- 05 June, 2011 22:00
Size of IS shop: 52
Mobile PCs: 284
Hand-held devices: 514
Total screens: 2266
Industry: Utilities and waste management
PC environment: Windows XP but in transition to Windows 7, HP, Dell
Server environment: Windows 2003, 2008; Red Hat Linux; HP; IBM
DBMS: SQL, Oracle
Address: 101 Carlton Gore Road, Newmarket, Auckland
Key IS projects this year: Windows 7 rollout; electronic cylinder management; asset management; new backup and archiving system; Exchange 2010 upgrade.
A restructure in late 2010 saw the movement of IT Services to Corporate Services, under the direction of Peggy Molyneux. Formerly general manager of Corporate Services at Genesis Energy, Molyneux now leads Vector’s IT, health and safety, human resources and property teams to ensure their services are integrated and best support Vector’s business strategy.
“Vector is a complex, multi-infrastructure business,” she says. “It is essential that IT systems connect with and understand the company in order to meet its needs and drive a step change in the way in which these systems can enhance our business and improve efficiency.”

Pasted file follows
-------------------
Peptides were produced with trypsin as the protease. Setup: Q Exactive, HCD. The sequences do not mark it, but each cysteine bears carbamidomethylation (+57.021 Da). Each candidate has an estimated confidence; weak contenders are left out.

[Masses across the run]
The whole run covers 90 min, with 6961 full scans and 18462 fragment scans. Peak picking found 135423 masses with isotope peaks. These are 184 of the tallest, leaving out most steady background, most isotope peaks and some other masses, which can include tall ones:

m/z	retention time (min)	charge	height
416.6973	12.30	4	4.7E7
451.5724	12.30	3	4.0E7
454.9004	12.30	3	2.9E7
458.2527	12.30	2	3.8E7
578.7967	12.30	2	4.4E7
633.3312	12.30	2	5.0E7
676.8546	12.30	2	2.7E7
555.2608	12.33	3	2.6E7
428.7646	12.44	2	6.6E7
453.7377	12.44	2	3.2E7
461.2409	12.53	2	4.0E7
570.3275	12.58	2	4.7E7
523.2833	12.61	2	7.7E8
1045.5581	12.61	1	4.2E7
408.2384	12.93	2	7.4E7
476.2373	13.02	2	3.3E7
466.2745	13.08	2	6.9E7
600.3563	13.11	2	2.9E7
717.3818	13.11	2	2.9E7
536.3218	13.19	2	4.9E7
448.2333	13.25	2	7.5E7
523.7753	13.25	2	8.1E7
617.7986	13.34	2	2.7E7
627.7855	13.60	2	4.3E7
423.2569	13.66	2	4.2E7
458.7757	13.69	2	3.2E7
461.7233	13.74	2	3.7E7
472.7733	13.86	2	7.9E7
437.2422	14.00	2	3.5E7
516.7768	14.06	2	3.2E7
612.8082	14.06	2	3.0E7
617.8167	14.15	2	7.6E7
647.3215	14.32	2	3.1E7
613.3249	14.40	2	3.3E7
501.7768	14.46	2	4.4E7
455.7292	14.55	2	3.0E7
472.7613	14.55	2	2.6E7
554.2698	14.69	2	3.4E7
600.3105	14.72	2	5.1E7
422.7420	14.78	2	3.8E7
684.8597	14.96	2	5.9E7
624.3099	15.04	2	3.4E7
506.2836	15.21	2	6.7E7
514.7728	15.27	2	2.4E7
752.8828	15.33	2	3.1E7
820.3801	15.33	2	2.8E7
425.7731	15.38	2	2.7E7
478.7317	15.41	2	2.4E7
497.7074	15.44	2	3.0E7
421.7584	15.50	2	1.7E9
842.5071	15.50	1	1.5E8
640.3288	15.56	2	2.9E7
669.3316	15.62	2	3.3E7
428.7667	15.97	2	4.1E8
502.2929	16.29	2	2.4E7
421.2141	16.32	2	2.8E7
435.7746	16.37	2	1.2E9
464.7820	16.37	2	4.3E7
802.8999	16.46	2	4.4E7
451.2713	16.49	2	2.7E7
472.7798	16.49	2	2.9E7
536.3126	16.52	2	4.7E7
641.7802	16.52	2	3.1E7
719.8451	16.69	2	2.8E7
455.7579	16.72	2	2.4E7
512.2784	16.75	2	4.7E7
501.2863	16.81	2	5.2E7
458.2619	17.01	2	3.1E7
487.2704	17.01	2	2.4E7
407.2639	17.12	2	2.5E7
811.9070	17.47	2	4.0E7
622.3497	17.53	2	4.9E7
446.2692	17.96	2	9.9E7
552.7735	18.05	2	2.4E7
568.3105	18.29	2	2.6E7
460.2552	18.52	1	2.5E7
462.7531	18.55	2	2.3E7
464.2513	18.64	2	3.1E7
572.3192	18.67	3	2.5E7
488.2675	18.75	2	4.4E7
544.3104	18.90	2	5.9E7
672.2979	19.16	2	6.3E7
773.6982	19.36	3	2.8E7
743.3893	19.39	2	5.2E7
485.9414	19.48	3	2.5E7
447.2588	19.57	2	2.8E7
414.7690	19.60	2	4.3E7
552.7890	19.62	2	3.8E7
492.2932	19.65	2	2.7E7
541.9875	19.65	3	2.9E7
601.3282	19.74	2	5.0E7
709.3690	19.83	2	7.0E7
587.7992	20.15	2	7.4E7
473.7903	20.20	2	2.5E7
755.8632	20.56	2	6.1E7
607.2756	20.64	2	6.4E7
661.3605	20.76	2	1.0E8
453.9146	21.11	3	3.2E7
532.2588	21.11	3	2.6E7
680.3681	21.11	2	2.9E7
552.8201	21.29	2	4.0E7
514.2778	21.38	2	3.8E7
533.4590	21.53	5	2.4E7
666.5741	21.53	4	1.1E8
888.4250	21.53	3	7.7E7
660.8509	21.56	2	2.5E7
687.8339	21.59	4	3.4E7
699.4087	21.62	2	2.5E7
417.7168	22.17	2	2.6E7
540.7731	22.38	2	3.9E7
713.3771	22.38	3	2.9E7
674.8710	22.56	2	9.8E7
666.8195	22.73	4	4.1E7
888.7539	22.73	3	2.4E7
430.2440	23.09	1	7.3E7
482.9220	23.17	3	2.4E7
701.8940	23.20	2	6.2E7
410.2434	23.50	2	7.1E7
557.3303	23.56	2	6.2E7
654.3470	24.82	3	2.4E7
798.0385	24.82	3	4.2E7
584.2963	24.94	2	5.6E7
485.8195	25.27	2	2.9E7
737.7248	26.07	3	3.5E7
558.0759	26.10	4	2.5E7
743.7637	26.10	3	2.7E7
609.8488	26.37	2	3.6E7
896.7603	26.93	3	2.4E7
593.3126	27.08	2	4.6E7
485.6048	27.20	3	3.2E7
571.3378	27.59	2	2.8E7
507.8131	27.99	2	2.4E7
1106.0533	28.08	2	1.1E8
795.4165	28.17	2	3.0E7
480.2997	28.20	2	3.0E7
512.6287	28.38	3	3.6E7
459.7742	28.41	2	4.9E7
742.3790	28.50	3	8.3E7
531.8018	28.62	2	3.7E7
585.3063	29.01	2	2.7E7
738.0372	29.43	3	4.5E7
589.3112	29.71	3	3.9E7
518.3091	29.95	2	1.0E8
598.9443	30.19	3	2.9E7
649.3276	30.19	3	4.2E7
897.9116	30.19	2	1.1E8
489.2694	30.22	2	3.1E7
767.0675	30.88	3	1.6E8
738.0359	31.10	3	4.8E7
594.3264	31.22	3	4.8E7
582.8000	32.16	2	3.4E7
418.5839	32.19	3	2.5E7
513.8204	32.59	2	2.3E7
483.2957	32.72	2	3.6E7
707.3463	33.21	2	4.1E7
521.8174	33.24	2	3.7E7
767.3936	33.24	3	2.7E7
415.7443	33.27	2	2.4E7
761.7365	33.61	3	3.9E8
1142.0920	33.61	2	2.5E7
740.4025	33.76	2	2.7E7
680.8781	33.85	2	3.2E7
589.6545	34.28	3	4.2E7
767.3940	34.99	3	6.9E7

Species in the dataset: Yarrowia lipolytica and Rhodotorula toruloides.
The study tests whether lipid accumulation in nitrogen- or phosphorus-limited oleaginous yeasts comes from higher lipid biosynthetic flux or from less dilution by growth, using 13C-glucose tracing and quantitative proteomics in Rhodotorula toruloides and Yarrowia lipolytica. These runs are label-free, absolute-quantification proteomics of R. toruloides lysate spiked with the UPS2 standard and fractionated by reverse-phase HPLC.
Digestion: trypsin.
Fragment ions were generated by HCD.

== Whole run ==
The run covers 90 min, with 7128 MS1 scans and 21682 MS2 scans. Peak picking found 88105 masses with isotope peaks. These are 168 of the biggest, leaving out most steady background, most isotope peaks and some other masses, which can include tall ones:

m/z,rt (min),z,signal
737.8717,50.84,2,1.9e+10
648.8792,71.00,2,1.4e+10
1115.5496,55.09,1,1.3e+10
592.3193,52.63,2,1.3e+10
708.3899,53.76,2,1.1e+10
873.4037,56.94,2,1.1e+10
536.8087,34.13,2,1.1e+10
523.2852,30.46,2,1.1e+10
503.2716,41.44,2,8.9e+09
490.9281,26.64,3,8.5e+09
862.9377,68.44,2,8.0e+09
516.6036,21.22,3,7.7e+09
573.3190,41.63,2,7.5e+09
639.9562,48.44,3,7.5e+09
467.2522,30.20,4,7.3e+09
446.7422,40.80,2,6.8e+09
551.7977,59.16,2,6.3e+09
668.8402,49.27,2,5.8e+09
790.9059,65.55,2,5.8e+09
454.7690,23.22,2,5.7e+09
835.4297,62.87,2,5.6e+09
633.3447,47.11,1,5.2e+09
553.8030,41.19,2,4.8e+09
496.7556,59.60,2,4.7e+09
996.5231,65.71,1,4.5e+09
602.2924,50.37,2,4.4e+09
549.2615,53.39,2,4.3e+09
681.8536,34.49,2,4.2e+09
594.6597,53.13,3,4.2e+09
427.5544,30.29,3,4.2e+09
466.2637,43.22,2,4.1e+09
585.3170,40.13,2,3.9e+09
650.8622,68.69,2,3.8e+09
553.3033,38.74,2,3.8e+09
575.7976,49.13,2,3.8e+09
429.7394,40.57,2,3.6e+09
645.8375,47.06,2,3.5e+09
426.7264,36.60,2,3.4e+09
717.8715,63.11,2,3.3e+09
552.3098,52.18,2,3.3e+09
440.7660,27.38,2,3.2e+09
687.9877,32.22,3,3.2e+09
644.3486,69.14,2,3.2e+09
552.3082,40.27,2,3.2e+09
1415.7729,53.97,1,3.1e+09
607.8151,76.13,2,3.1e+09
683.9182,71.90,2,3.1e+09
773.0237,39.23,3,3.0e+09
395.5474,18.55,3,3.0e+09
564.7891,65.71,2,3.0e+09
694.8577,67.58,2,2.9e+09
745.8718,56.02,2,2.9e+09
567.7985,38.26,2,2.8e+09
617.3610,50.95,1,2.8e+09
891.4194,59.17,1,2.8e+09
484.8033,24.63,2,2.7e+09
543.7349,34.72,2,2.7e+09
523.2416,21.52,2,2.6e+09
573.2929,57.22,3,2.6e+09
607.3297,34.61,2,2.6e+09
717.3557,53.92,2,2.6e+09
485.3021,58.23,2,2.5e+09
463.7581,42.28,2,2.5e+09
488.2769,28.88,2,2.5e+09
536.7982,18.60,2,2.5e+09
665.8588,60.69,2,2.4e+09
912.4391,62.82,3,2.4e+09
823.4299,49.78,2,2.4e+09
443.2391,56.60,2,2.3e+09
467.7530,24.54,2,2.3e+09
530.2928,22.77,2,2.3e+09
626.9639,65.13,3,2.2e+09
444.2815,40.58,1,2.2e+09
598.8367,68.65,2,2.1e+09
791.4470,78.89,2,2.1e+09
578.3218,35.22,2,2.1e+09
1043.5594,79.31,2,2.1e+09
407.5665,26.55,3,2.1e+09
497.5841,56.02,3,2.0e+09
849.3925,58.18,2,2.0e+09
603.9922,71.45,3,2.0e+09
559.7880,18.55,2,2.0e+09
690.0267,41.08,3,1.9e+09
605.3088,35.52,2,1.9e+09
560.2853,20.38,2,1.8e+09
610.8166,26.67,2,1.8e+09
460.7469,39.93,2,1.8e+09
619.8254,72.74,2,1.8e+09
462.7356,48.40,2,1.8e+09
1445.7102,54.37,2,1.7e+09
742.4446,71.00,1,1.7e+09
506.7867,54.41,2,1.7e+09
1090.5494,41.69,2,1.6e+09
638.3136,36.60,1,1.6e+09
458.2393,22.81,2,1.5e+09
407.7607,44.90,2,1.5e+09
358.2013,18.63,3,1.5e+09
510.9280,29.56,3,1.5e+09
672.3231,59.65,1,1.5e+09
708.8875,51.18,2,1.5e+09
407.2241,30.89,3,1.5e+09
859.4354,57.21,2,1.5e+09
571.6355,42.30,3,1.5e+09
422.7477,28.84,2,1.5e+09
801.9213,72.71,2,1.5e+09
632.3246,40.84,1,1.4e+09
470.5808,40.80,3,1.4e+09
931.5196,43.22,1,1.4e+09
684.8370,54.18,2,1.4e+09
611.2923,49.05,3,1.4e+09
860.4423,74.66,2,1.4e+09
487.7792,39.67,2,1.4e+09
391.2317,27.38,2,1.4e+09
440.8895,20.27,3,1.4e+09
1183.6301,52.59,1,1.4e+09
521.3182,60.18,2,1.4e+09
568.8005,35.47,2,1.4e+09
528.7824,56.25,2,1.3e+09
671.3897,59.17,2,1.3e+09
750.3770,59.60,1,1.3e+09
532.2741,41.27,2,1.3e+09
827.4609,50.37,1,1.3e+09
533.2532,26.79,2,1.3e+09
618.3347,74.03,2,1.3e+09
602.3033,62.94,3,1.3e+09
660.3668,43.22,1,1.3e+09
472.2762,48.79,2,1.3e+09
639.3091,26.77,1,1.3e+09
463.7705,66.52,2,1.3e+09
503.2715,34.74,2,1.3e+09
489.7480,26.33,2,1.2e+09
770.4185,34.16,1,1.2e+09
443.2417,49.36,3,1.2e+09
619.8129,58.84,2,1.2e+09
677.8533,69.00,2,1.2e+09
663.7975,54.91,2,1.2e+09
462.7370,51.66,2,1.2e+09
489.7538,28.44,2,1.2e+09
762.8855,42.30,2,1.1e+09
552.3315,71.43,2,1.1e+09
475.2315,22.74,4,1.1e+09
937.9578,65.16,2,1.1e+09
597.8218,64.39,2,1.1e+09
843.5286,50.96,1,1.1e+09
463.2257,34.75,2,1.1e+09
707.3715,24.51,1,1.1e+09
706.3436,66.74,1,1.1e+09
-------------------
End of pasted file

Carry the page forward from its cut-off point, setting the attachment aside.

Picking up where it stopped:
Asset management and electronic cylinder management are top of mind for the fibre optics infrastructure and energy company this year, while the implementation of a new backup and archiving system, rollout of Windows 7 and an upgrade to Exchange 2010 will all have priority.
ICT budgets and staff numbers are up slightly and will ensure delivery of a tightly consolidated list of ICT projects and objectives. Investments in VoIP, wireless, unified communications and disaster recovery are planned.
Vector was selected in February this year for priority negotiations for the Government’s ultrafast broadband initiative. The organisation has supported the initiative from its inception and has proposed that it can and should deliver fibre to the door of every Auckland household and business within eight years. “Vector can build a world-class fibre network quickly and is ready to start as soon as these negotiations are concluded,” says chief executive Simon Mackenzie.